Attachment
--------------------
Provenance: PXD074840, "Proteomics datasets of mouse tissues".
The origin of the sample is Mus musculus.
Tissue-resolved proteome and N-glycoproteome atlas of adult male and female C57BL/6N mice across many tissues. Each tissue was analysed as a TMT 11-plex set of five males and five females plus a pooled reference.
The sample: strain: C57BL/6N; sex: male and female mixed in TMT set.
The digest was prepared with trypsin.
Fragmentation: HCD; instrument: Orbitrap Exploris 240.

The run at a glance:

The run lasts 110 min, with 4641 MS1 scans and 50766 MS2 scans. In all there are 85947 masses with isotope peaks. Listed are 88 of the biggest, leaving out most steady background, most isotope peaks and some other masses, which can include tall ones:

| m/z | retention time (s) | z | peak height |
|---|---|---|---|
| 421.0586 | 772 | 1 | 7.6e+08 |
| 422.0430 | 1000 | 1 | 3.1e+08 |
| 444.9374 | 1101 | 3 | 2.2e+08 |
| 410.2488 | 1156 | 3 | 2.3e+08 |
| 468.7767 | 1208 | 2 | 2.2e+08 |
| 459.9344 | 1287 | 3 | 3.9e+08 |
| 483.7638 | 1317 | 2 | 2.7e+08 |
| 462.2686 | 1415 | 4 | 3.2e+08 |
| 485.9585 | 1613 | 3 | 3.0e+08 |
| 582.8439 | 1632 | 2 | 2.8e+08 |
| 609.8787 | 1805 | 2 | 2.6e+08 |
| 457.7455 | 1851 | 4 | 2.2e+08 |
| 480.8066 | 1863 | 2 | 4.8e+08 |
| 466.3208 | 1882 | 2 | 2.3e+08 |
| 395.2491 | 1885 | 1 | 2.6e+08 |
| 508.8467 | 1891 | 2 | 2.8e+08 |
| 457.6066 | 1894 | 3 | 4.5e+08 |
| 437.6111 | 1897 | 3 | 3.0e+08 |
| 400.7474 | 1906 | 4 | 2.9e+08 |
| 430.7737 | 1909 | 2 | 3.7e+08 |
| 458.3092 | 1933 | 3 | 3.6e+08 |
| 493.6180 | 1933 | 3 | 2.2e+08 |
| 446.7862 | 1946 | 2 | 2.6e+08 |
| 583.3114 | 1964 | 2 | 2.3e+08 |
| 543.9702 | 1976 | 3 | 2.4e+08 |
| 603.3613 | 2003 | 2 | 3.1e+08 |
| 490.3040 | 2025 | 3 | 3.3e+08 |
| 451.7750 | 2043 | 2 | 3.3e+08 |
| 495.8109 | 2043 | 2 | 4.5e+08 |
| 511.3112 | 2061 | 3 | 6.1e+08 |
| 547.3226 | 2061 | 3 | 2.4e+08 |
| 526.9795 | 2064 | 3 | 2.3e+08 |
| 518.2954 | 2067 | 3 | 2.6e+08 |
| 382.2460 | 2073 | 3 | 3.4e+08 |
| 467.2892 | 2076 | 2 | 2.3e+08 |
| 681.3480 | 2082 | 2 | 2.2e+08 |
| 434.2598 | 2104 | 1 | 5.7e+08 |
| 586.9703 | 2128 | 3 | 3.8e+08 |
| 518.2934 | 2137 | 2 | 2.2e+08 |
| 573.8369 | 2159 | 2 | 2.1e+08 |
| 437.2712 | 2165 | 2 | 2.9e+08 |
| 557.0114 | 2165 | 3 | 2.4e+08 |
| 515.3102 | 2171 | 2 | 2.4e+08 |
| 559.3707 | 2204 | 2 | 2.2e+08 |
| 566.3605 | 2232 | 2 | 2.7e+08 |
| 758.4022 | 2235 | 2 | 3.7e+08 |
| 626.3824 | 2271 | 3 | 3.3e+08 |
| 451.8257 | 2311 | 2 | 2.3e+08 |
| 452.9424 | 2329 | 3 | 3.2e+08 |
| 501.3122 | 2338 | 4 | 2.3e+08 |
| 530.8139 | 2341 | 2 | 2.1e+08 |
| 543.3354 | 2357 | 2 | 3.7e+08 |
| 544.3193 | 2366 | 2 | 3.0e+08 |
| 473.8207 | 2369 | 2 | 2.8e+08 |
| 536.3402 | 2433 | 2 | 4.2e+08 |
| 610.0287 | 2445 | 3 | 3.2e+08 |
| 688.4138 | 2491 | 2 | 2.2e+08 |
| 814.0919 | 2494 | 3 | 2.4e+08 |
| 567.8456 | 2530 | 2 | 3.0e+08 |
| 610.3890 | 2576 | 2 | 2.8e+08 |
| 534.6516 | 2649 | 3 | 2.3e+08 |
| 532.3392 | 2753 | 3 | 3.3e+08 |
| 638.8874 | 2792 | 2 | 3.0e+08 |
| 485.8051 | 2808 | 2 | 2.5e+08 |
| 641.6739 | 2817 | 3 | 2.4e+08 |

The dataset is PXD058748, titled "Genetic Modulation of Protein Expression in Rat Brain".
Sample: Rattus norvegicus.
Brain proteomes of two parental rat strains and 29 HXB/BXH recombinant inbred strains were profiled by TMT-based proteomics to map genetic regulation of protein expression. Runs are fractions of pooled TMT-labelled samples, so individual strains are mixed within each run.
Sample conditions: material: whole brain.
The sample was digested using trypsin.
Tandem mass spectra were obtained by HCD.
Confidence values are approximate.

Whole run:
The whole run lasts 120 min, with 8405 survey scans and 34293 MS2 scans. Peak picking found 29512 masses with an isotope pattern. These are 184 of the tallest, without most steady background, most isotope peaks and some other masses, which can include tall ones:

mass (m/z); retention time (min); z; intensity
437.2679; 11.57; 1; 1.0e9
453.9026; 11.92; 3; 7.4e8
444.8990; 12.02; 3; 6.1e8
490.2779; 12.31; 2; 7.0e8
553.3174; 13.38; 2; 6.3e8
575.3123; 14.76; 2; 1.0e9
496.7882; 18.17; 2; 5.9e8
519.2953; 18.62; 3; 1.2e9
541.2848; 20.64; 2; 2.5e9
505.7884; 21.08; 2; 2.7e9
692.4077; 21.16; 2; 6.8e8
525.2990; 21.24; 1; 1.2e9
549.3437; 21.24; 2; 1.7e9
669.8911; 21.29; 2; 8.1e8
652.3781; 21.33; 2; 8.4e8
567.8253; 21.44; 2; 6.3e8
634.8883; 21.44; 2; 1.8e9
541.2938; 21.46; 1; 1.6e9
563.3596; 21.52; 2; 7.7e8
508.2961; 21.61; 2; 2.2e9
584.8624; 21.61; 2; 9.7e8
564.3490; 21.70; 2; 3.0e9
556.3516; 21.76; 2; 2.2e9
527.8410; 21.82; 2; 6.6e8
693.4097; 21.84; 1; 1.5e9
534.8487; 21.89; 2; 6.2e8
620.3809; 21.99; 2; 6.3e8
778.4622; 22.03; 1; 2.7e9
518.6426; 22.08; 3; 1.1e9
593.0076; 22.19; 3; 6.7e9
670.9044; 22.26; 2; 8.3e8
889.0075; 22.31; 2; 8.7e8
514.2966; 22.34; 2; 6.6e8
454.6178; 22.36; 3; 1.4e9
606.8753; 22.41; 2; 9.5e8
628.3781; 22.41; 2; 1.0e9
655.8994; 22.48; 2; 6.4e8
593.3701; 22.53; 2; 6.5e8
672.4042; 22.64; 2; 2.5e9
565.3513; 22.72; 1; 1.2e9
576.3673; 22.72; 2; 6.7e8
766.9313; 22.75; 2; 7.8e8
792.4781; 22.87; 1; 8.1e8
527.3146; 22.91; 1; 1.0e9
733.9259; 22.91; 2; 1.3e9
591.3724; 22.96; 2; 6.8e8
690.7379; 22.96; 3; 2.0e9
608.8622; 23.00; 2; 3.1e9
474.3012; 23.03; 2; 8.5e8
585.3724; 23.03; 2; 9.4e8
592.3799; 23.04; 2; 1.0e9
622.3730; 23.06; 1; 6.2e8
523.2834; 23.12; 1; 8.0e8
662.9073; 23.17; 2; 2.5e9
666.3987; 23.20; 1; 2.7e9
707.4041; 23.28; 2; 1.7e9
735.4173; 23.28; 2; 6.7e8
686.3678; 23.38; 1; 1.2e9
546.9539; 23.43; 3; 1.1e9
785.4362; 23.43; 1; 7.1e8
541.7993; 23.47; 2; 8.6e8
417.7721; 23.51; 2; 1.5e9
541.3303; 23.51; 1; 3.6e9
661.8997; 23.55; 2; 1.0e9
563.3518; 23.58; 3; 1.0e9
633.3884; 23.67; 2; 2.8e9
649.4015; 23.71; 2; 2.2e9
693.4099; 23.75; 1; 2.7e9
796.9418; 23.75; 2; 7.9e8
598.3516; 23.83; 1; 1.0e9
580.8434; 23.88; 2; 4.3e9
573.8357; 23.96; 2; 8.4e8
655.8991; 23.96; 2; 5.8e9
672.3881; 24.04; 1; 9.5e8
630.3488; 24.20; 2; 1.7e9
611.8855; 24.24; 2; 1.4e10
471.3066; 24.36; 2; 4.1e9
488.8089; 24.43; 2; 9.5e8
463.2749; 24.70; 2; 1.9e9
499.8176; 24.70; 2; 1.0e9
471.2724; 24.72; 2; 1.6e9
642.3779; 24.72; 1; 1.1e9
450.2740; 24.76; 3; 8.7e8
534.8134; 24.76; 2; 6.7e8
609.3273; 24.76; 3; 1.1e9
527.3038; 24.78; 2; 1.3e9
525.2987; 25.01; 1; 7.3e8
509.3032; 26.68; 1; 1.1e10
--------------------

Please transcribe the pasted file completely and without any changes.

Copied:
Provenance: PXD074840, "Proteomics datasets of mouse tissues".
The origin of the sample is Mus musculus.
Tissue-resolved proteome and N-glycoproteome atlas of adult male and female C57BL/6N mice across many tissues. Each tissue was analysed as a TMT 11-plex set of five males and five females plus a pooled reference.
The sample: strain: C57BL/6N; sex: male and female mixed in TMT set.
The digest was prepared with trypsin.
Fragmentation: HCD; instrument: Orbitrap Exploris 240.

The run at a glance:

The run lasts 110 min, with 4641 MS1 scans and 50766 MS2 scans. In all there are 85947 masses with isotope peaks. Listed are 88 of the biggest, leaving out most steady background, most isotope peaks and some other masses, which can include tall ones:

| m/z | retention time (s) | z | peak height |
|---|---|---|---|
| 421.0586 | 772 | 1 | 7.6e+08 |
| 422.0430 | 1000 | 1 | 3.1e+08 |
| 444.9374 | 1101 | 3 | 2.2e+08 |
| 410.2488 | 1156 | 3 | 2.3e+08 |
| 468.7767 | 1208 | 2 | 2.2e+08 |
| 459.9344 | 1287 | 3 | 3.9e+08 |
| 483.7638 | 1317 | 2 | 2.7e+08 |
| 462.2686 | 1415 | 4 | 3.2e+08 |
| 485.9585 | 1613 | 3 | 3.0e+08 |
| 582.8439 | 1632 | 2 | 2.8e+08 |
| 609.8787 | 1805 | 2 | 2.6e+08 |
| 457.7455 | 1851 | 4 | 2.2e+08 |
| 480.8066 | 1863 | 2 | 4.8e+08 |
| 466.3208 | 1882 | 2 | 2.3e+08 |
| 395.2491 | 1885 | 1 | 2.6e+08 |
| 508.8467 | 1891 | 2 | 2.8e+08 |
| 457.6066 | 1894 | 3 | 4.5e+08 |
| 437.6111 | 1897 | 3 | 3.0e+08 |
| 400.7474 | 1906 | 4 | 2.9e+08 |
| 430.7737 | 1909 | 2 | 3.7e+08 |
| 458.3092 | 1933 | 3 | 3.6e+08 |
| 493.6180 | 1933 | 3 | 2.2e+08 |
| 446.7862 | 1946 | 2 | 2.6e+08 |
| 583.3114 | 1964 | 2 | 2.3e+08 |
| 543.9702 | 1976 | 3 | 2.4e+08 |
| 603.3613 | 2003 | 2 | 3.1e+08 |
| 490.3040 | 2025 | 3 | 3.3e+08 |
| 451.7750 | 2043 | 2 | 3.3e+08 |
| 495.8109 | 2043 | 2 | 4.5e+08 |
| 511.3112 | 2061 | 3 | 6.1e+08 |
| 547.3226 | 2061 | 3 | 2.4e+08 |
| 526.9795 | 2064 | 3 | 2.3e+08 |
| 518.2954 | 2067 | 3 | 2.6e+08 |
| 382.2460 | 2073 | 3 | 3.4e+08 |
| 467.2892 | 2076 | 2 | 2.3e+08 |
| 681.3480 | 2082 | 2 | 2.2e+08 |
| 434.2598 | 2104 | 1 | 5.7e+08 |
| 586.9703 | 2128 | 3 | 3.8e+08 |
| 518.2934 | 2137 | 2 | 2.2e+08 |
| 573.8369 | 2159 | 2 | 2.1e+08 |
| 437.2712 | 2165 | 2 | 2.9e+08 |
| 557.0114 | 2165 | 3 | 2.4e+08 |
| 515.3102 | 2171 | 2 | 2.4e+08 |
| 559.3707 | 2204 | 2 | 2.2e+08 |
| 566.3605 | 2232 | 2 | 2.7e+08 |
| 758.4022 | 2235 | 2 | 3.7e+08 |
| 626.3824 | 2271 | 3 | 3.3e+08 |
| 451.8257 | 2311 | 2 | 2.3e+08 |
| 452.9424 | 2329 | 3 | 3.2e+08 |
| 501.3122 | 2338 | 4 | 2.3e+08 |
| 530.8139 | 2341 | 2 | 2.1e+08 |
| 543.3354 | 2357 | 2 | 3.7e+08 |
| 544.3193 | 2366 | 2 | 3.0e+08 |
| 473.8207 | 2369 | 2 | 2.8e+08 |
| 536.3402 | 2433 | 2 | 4.2e+08 |
| 610.0287 | 2445 | 3 | 3.2e+08 |
| 688.4138 | 2491 | 2 | 2.2e+08 |
| 814.0919 | 2494 | 3 | 2.4e+08 |
| 567.8456 | 2530 | 2 | 3.0e+08 |
| 610.3890 | 2576 | 2 | 2.8e+08 |
| 534.6516 | 2649 | 3 | 2.3e+08 |
| 532.3392 | 2753 | 3 | 3.3e+08 |
| 638.8874 | 2792 | 2 | 3.0e+08 |
| 485.8051 | 2808 | 2 | 2.5e+08 |
| 641.6739 | 2817 | 3 | 2.4e+08 |

The dataset is PXD058748, titled "Genetic Modulation of Protein Expression in Rat Brain".
Sample: Rattus norvegicus.
Brain proteomes of two parental rat strains and 29 HXB/BXH recombinant inbred strains were profiled by TMT-based proteomics to map genetic regulation of protein expression. Runs are fractions of pooled TMT-labelled samples, so individual strains are mixed within each run.
Sample conditions: material: whole brain.
The sample was digested using trypsin.
Tandem mass spectra were obtained by HCD.
Confidence values are approximate.

Whole run:
The whole run lasts 120 min, with 8405 survey scans and 34293 MS2 scans. Peak picking found 29512 masses with an isotope pattern. These are 184 of the tallest, without most steady background, most isotope peaks and some other masses, which can include tall ones:

mass (m/z); retention time (min); z; intensity
437.2679; 11.57; 1; 1.0e9
453.9026; 11.92; 3; 7.4e8
444.8990; 12.02; 3; 6.1e8
490.2779; 12.31; 2; 7.0e8
553.3174; 13.38; 2; 6.3e8
575.3123; 14.76; 2; 1.0e9
496.7882; 18.17; 2; 5.9e8
519.2953; 18.62; 3; 1.2e9
541.2848; 20.64; 2; 2.5e9
505.7884; 21.08; 2; 2.7e9
692.4077; 21.16; 2; 6.8e8
525.2990; 21.24; 1; 1.2e9
549.3437; 21.24; 2; 1.7e9
669.8911; 21.29; 2; 8.1e8
652.3781; 21.33; 2; 8.4e8
567.8253; 21.44; 2; 6.3e8
634.8883; 21.44; 2; 1.8e9
541.2938; 21.46; 1; 1.6e9
563.3596; 21.52; 2; 7.7e8
508.2961; 21.61; 2; 2.2e9
584.8624; 21.61; 2; 9.7e8
564.3490; 21.70; 2; 3.0e9
556.3516; 21.76; 2; 2.2e9
527.8410; 21.82; 2; 6.6e8
693.4097; 21.84; 1; 1.5e9
534.8487; 21.89; 2; 6.2e8
620.3809; 21.99; 2; 6.3e8
778.4622; 22.03; 1; 2.7e9
518.6426; 22.08; 3; 1.1e9
593.0076; 22.19; 3; 6.7e9
670.9044; 22.26; 2; 8.3e8
889.0075; 22.31; 2; 8.7e8
514.2966; 22.34; 2; 6.6e8
454.6178; 22.36; 3; 1.4e9
606.8753; 22.41; 2; 9.5e8
628.3781; 22.41; 2; 1.0e9
655.8994; 22.48; 2; 6.4e8
593.3701; 22.53; 2; 6.5e8
672.4042; 22.64; 2; 2.5e9
565.3513; 22.72; 1; 1.2e9
576.3673; 22.72; 2; 6.7e8
766.9313; 22.75; 2; 7.8e8
792.4781; 22.87; 1; 8.1e8
527.3146; 22.91; 1; 1.0e9
733.9259; 22.91; 2; 1.3e9
591.3724; 22.96; 2; 6.8e8
690.7379; 22.96; 3; 2.0e9
608.8622; 23.00; 2; 3.1e9
474.3012; 23.03; 2; 8.5e8
585.3724; 23.03; 2; 9.4e8
592.3799; 23.04; 2; 1.0e9
622.3730; 23.06; 1; 6.2e8
523.2834; 23.12; 1; 8.0e8
662.9073; 23.17; 2; 2.5e9
666.3987; 23.20; 1; 2.7e9
707.4041; 23.28; 2; 1.7e9
735.4173; 23.28; 2; 6.7e8
686.3678; 23.38; 1; 1.2e9
546.9539; 23.43; 3; 1.1e9
785.4362; 23.43; 1; 7.1e8
541.7993; 23.47; 2; 8.6e8
417.7721; 23.51; 2; 1.5e9
541.3303; 23.51; 1; 3.6e9
661.8997; 23.55; 2; 1.0e9
563.3518; 23.58; 3; 1.0e9
633.3884; 23.67; 2; 2.8e9
649.4015; 23.71; 2; 2.2e9
693.4099; 23.75; 1; 2.7e9
796.9418; 23.75; 2; 7.9e8
598.3516; 23.83; 1; 1.0e9
580.8434; 23.88; 2; 4.3e9
573.8357; 23.96; 2; 8.4e8
655.8991; 23.96; 2; 5.8e9
672.3881; 24.04; 1; 9.5e8
630.3488; 24.20; 2; 1.7e9
611.8855; 24.24; 2; 1.4e10
471.3066; 24.36; 2; 4.1e9
488.8089; 24.43; 2; 9.5e8
463.2749; 24.70; 2; 1.9e9
499.8176; 24.70; 2; 1.0e9
471.2724; 24.72; 2; 1.6e9
642.3779; 24.72; 1; 1.1e9
450.2740; 24.76; 3; 8.7e8
534.8134; 24.76; 2; 6.7e8
609.3273; 24.76; 3; 1.1e9
527.3038; 24.78; 2; 1.3e9
525.2987; 25.01; 1; 7.3e8
509.3032; 26.68; 1; 1.1e10